Presentation on theme: "Sketchbook/Journals that build Academic Skills, Community and Caring! Deborah Herbert Booker Middle VPA Magnet/Middle School Sarasota."— Presentation transcript:
Sketchbook/Journals that build Academic Skills, Community and Caring! Deborah Herbert Booker Middle VPA Magnet/Middle School Sarasota
A Routine is Set!!! Monday: Describe Tuesday: Analyze Wednesday: Compare and Contrast Thursday: Sketch Friday: Judgment
Creativity and Fun with Pages! BASIC Procedures and Understandings: Amazing Art Moment every day at the beginning of class! Students ALL participate with journal/sketchbook or packet and pencil Students observe, discuss and write Students share their writing with the class Students are honored for their efforts
Monday's Amazing Art Moment: You will DESCRIBE this work of art using complete sentences. You will descibe the COLORS, LINES, SHAPES, SPACES and OBJECTS you see. You have 10 minutes! Start by writing: In this work of art I see....
Tuesday's Amazing Art Moment How did the artist organize this work of art? Look at the Word Wall: Rhythm Balance Unity Repetition Movement Emphasis Pattern “The photographer organized this photograph by using...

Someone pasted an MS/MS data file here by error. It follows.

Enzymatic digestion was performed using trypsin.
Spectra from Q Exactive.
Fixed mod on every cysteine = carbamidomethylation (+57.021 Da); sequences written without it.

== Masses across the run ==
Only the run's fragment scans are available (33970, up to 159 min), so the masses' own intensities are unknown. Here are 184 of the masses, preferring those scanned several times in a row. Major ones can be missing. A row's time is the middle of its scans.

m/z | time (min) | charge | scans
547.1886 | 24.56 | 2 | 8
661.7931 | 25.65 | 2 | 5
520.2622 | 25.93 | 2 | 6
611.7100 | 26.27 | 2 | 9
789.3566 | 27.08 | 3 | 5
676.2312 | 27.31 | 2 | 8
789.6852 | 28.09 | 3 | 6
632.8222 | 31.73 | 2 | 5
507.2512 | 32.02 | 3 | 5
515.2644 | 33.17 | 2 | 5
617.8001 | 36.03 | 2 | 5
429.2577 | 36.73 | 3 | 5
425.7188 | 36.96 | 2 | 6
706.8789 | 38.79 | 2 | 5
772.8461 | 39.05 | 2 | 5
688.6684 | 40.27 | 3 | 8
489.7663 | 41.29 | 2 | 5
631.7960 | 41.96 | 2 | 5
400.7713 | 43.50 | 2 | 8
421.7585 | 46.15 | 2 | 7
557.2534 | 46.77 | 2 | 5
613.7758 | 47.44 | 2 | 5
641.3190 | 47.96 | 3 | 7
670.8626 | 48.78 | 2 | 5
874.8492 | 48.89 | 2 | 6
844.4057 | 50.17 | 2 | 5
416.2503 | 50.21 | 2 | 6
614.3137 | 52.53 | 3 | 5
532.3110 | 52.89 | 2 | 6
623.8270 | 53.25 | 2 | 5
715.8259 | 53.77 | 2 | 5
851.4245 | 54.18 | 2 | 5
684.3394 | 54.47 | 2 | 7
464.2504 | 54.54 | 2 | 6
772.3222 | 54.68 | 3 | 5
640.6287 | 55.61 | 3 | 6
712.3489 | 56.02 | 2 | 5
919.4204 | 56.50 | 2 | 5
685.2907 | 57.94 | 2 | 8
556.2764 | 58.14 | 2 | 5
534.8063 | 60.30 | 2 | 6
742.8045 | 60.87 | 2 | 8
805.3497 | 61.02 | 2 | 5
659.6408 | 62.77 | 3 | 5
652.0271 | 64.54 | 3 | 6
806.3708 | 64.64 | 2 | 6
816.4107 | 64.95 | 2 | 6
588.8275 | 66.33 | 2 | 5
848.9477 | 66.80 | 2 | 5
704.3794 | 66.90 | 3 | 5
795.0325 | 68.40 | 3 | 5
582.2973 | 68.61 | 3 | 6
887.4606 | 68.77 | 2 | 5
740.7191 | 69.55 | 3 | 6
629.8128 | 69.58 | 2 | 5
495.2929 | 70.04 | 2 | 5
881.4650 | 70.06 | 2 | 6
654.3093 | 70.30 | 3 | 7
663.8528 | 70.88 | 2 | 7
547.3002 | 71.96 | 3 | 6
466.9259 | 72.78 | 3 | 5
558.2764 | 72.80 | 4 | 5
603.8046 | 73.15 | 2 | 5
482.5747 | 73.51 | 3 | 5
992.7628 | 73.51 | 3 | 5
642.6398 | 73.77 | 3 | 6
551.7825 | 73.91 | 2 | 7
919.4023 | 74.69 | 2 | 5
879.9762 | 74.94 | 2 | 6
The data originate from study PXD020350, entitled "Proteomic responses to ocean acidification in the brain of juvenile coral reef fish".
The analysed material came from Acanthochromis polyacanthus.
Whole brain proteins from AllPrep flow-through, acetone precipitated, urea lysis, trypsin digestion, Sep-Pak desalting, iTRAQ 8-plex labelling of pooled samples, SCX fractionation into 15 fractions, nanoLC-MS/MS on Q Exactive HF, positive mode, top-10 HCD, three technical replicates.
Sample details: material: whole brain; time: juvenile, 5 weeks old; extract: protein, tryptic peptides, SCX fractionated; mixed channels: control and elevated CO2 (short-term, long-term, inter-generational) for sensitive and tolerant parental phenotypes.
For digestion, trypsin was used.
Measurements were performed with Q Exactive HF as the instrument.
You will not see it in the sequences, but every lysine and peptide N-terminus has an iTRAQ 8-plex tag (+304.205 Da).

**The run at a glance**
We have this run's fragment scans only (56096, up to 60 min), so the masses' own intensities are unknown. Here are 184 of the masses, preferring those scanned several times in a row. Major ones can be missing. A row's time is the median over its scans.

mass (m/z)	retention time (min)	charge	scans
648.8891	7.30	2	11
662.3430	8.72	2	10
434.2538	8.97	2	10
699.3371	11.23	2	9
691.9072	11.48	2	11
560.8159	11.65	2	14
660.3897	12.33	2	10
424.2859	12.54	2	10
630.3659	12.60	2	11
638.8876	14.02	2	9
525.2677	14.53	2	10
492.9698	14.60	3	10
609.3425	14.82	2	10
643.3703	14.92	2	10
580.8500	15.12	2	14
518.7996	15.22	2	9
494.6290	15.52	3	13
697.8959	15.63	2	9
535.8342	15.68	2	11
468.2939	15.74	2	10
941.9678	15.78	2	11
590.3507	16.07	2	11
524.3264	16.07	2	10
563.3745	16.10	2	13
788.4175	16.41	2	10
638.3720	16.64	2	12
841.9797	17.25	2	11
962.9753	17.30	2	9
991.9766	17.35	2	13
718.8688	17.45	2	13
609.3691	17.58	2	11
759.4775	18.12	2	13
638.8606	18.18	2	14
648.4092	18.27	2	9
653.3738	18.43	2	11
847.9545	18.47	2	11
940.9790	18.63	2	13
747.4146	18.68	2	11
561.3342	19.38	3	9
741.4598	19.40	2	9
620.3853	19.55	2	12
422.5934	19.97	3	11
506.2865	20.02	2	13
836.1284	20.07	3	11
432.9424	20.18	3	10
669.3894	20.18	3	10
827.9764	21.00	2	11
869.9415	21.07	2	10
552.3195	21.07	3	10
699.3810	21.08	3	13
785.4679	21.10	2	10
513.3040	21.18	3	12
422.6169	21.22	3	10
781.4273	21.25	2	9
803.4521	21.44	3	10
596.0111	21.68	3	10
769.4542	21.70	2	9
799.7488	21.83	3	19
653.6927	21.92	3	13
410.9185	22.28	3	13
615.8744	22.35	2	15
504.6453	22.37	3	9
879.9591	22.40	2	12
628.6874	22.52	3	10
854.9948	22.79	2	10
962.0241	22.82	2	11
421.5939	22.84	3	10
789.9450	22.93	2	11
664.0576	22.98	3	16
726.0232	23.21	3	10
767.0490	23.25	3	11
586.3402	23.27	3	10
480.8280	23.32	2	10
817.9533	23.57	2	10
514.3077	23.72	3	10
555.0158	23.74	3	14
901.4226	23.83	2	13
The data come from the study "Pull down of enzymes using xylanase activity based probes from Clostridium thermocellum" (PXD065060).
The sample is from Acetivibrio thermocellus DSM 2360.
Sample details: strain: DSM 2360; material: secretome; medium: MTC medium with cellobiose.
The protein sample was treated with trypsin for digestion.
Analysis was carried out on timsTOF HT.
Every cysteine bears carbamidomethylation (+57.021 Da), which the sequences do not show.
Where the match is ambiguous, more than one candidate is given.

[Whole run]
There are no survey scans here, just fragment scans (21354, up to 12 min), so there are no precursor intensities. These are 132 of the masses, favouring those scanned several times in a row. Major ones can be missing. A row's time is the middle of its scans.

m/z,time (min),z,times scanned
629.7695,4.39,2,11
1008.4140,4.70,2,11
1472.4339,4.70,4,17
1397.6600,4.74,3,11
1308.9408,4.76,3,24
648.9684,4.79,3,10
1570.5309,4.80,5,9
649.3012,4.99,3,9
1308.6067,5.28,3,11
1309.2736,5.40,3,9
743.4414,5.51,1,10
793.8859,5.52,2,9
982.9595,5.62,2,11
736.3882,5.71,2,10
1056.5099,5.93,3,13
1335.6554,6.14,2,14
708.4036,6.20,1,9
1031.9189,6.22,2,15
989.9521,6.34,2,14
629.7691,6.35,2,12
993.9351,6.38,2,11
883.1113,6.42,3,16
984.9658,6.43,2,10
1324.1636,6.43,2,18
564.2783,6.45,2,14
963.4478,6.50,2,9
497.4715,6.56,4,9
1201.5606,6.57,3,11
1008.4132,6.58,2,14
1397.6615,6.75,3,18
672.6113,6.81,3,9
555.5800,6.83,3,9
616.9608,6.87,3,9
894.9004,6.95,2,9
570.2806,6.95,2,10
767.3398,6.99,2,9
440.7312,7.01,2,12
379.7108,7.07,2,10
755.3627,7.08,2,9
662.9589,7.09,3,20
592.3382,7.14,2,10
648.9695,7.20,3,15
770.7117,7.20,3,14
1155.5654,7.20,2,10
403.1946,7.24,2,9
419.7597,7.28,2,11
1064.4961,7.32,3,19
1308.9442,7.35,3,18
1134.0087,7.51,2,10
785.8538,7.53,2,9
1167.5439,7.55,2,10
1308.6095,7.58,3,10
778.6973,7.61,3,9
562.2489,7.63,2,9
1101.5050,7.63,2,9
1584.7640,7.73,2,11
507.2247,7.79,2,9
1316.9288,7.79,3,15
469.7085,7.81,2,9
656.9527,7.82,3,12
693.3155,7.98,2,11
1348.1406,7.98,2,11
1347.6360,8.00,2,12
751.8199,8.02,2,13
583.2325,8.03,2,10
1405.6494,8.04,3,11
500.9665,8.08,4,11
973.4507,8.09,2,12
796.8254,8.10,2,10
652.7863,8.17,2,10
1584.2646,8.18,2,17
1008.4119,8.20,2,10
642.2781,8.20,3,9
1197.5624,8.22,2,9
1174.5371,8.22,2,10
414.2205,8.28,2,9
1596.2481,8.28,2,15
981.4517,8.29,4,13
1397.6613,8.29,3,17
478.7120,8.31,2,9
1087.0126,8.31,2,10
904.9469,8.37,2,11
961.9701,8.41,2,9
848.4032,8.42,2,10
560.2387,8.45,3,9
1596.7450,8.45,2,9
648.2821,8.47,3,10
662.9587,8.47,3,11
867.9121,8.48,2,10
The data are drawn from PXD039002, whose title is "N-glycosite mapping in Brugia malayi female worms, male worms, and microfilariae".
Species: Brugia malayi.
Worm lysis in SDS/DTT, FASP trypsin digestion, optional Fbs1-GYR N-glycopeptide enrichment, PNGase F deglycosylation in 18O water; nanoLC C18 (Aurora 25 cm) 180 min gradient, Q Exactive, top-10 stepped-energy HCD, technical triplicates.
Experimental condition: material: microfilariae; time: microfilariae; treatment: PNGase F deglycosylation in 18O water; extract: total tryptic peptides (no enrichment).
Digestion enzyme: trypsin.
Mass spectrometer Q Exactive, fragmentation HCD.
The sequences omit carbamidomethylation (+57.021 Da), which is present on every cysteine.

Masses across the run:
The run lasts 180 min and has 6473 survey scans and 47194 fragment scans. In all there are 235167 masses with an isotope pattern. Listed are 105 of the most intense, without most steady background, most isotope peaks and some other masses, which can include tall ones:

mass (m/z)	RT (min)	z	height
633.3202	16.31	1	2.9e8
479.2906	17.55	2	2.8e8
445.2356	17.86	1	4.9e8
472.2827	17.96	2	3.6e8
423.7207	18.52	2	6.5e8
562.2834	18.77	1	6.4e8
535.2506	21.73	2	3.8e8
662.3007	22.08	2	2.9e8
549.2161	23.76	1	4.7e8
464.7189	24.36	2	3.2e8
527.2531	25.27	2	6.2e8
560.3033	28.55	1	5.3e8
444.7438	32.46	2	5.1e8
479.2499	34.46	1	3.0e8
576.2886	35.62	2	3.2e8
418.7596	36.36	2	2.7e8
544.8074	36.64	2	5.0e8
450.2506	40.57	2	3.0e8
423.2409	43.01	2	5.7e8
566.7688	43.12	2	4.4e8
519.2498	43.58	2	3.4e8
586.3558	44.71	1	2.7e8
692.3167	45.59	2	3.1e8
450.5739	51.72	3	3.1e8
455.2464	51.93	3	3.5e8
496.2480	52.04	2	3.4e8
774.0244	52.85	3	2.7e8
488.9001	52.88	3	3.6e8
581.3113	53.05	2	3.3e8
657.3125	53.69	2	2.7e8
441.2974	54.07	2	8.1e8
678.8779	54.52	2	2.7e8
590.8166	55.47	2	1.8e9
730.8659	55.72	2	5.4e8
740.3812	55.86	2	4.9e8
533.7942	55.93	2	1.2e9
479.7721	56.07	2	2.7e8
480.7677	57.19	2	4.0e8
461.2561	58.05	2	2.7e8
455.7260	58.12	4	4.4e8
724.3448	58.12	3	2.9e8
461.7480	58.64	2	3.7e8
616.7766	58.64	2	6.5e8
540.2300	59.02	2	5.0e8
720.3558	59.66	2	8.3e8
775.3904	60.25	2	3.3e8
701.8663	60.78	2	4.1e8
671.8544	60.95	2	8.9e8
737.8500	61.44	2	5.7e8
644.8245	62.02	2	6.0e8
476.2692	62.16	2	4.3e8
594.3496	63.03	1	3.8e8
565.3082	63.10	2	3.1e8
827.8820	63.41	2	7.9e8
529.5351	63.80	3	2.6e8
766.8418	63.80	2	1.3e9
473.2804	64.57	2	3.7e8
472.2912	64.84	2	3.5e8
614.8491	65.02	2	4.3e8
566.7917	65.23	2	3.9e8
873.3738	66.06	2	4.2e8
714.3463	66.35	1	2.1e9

Dorothea Lange Biography Dorothea Lange (May 26, 1895-October 11, 1965) was an influential documentary photographer. Lange is best known for her Depression-era work for the Farm Security Administration (FSA). Lange's photographs humanized the tragic consequences of the Great Depression and profoundly influenced the development of documentary photography. The photograph that has become known as "Migrant Mother" is one of a series of photographs that Dorothea Lange made of Florence Owens Thompson and her children in February or March of 1936 in Nipomo, California. Lange was concluding a month's trip photographing migratory farm labor around the state for what was then the Resettlement Administration. In 1960, Lange gave this account of the experience: I saw and approached the hungry and desperate mother, as if drawn by a magnet. I do not remember how I explained my presence or my camera to her, but I do remember she asked me no questions. I made five exposures, working closer and closer from the same direction. I did not ask her name or her history. She told me her age, that she was thirty-two. She said that they had been living on frozen vegetables from the surrounding fields, and birds that the children killed. She had just sold the tires from her car to buy food. There she sat in that lean- to tent with her children huddled around her, and seemed to know that my pictures might help her, and so she helped me. There was a sort of equality about it. (From: Popular Photography, Feb. 1960).